Dental fluorosis is a tooth defect that is caused by excessive intake of fluorides in the drinking water. Although the permanent teeth are affected, occasionally even the primary teeth may be involved.
What are the symptoms?
It is easy to recognize dental fluorosis. Initially there may be a few white flecks or small pits on the enamel of the teeth. Later there may be brown stains. Dental fluorosis and dental caries seem to go hand in hand.
What is the cause?
Dental fluorosis occurs in children who are exposed to a high intake of fluoride before the teeth fully mineralise, that is before 12-14 years of age. In one district of Kerala, nearly 40% of school children were found to have fluorosis. The disease is more prevalent in rural areas where drinking water is derived from shallow wells or hand pumps. The disease is more likely to occur in areas where the drinking water has a fluoride content of more than 1ppm (part per million), and in children who have a poor intake of calcium.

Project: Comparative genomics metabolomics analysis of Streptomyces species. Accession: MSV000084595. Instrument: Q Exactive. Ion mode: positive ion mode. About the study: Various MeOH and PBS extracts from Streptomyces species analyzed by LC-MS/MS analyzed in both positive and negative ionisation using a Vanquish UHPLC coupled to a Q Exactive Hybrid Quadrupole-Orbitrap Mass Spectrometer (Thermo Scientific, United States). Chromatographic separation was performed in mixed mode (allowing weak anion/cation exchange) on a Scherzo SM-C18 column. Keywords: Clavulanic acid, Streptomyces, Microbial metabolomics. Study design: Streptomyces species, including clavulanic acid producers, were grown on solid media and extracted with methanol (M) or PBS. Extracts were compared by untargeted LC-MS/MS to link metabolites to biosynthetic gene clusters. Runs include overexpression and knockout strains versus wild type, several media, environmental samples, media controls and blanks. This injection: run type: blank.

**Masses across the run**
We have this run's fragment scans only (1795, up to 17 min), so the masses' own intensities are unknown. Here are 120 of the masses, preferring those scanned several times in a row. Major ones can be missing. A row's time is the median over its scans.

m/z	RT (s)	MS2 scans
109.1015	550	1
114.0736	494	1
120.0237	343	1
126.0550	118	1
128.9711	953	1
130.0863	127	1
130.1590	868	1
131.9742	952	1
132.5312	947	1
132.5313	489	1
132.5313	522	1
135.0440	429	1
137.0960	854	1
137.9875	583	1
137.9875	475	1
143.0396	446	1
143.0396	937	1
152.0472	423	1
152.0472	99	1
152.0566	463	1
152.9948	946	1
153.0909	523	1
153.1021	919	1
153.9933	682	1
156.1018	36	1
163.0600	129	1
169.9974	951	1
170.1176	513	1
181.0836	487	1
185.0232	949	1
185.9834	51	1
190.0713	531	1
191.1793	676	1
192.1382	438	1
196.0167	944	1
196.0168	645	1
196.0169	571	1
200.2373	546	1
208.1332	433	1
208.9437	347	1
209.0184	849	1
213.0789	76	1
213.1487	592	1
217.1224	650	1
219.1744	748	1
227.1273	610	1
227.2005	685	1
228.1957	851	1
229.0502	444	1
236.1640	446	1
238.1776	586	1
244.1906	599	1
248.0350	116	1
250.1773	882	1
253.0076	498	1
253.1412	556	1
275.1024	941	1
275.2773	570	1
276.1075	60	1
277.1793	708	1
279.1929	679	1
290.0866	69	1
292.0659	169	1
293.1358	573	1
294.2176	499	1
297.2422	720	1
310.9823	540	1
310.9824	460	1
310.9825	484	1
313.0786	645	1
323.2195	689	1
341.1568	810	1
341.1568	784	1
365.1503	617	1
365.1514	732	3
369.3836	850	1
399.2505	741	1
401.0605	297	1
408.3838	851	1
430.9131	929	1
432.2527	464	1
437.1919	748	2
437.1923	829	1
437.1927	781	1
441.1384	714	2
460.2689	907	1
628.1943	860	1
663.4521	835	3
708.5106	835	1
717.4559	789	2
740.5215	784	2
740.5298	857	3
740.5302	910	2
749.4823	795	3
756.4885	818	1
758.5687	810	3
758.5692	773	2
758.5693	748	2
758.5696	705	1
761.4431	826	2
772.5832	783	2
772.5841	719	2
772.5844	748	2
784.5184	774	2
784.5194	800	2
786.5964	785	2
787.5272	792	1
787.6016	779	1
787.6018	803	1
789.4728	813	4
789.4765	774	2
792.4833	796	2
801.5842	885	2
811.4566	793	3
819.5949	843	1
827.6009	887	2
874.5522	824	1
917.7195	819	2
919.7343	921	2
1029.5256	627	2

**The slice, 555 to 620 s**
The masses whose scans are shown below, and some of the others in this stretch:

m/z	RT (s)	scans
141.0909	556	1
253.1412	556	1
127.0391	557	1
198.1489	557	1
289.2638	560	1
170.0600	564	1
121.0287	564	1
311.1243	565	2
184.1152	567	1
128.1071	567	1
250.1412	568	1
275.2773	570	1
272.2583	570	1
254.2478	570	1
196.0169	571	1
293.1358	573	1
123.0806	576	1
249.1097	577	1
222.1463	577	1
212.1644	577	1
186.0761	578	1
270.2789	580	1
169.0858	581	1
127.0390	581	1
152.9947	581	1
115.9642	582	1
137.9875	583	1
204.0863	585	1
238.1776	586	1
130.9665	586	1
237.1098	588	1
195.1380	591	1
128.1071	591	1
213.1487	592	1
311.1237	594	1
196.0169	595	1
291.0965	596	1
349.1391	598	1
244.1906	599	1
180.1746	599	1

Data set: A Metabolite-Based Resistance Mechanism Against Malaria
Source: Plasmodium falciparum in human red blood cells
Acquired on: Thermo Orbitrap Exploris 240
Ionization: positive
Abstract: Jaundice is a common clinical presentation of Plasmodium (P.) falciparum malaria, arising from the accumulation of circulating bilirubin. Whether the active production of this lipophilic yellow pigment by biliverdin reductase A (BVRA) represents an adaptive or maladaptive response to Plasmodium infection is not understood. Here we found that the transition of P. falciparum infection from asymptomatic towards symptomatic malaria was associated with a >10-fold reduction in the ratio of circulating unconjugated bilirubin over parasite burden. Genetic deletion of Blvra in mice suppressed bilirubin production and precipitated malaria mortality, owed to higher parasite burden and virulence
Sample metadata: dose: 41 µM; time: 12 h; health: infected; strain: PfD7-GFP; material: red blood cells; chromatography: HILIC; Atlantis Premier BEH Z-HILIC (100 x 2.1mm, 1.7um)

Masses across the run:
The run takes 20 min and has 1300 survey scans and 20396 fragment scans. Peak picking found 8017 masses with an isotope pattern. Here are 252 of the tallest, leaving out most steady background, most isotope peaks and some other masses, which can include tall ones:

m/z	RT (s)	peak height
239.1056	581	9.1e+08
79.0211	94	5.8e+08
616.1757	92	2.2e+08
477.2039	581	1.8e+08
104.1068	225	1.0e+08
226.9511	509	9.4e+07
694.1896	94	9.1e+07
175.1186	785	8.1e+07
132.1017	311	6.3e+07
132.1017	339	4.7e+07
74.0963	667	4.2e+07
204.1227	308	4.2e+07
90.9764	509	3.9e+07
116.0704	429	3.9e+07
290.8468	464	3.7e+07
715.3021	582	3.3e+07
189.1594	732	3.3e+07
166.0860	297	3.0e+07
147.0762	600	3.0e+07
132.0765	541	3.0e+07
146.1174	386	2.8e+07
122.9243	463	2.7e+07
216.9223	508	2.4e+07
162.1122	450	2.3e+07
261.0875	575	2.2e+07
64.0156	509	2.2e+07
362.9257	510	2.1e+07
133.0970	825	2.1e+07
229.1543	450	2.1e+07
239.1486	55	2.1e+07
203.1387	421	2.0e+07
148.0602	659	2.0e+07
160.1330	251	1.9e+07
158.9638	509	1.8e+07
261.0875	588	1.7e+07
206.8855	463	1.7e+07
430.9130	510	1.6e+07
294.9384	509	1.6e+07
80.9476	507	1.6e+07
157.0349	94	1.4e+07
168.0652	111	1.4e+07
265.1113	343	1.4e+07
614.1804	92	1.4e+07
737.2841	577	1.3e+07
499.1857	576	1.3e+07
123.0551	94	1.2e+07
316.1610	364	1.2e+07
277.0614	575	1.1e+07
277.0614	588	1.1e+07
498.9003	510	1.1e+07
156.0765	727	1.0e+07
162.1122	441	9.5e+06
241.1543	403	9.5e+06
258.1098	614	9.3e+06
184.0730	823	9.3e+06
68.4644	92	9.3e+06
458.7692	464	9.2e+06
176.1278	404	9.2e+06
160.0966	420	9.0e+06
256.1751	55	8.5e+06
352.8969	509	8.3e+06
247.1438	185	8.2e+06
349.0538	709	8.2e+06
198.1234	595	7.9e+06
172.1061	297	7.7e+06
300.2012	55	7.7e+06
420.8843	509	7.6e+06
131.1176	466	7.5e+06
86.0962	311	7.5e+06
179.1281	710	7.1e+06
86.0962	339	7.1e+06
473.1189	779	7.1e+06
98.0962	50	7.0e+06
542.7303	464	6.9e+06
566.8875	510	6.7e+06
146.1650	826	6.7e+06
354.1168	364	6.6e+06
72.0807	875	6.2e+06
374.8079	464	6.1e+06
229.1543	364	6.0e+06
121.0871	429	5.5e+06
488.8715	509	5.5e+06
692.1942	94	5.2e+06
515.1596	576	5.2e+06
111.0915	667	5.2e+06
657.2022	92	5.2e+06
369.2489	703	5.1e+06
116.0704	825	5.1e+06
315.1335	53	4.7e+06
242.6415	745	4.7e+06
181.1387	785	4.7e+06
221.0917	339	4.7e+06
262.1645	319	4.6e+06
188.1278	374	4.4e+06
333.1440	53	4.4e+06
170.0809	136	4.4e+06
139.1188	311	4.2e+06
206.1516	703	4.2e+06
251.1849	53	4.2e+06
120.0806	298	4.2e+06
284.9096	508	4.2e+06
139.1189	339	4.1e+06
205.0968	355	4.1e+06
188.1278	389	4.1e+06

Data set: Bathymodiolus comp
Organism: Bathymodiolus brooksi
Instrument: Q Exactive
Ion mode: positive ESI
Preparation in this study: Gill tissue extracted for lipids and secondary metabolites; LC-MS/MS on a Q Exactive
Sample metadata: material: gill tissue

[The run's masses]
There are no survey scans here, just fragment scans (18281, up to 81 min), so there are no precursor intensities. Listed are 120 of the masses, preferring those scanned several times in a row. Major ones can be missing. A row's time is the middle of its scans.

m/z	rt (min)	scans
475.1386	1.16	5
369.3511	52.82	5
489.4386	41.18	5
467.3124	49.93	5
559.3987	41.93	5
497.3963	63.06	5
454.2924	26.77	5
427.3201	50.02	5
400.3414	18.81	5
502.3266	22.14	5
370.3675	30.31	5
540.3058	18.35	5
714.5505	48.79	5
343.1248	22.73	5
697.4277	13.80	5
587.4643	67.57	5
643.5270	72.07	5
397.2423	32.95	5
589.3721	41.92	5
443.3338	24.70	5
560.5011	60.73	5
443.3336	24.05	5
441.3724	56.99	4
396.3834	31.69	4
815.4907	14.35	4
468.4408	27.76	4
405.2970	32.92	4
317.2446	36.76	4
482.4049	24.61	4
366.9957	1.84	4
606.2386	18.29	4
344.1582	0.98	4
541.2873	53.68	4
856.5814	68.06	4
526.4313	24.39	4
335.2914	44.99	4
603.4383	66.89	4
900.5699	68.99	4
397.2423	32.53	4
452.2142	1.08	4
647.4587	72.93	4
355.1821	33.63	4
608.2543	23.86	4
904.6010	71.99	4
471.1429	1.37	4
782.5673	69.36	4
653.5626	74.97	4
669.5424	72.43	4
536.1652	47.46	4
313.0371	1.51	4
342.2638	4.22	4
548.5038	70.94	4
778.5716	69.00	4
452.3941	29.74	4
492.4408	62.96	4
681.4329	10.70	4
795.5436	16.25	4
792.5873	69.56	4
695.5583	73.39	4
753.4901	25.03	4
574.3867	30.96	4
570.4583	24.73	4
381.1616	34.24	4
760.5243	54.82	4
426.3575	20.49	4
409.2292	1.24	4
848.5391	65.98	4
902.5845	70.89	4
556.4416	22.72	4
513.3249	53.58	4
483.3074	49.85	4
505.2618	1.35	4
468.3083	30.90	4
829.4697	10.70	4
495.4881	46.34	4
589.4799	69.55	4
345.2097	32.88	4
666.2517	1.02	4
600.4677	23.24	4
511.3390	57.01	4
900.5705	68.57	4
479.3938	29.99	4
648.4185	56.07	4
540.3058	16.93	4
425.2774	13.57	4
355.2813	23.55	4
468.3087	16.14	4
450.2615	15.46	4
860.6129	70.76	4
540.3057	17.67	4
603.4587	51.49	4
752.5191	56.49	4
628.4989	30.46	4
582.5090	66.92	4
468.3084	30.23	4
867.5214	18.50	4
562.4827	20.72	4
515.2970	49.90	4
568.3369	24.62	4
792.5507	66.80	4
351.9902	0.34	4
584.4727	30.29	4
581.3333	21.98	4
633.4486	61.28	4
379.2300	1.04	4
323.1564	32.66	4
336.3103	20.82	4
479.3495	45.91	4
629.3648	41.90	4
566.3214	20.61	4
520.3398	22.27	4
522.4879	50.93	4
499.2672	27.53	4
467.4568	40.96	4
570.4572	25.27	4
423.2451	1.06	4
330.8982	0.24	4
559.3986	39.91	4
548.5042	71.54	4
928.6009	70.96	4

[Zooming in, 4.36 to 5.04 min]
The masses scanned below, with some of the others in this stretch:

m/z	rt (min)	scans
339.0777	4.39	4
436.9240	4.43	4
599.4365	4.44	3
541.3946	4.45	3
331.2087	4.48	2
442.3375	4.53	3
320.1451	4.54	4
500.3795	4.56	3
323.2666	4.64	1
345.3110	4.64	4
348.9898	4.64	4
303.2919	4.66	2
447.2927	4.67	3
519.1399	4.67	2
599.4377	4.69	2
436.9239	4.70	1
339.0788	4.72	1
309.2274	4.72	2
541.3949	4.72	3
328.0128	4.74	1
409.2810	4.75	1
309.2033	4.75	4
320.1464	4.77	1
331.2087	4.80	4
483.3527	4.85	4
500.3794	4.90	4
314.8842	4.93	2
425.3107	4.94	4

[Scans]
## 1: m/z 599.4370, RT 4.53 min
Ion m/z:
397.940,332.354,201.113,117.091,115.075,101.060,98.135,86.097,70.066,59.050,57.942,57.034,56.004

How can it be prevented?
The only effective public health measure is to limit the fluoride content of drinking water to below 0.5 ppm (parts per million), by using deep bore drinking water supplies. An adequate daily intake of calcium is also protective.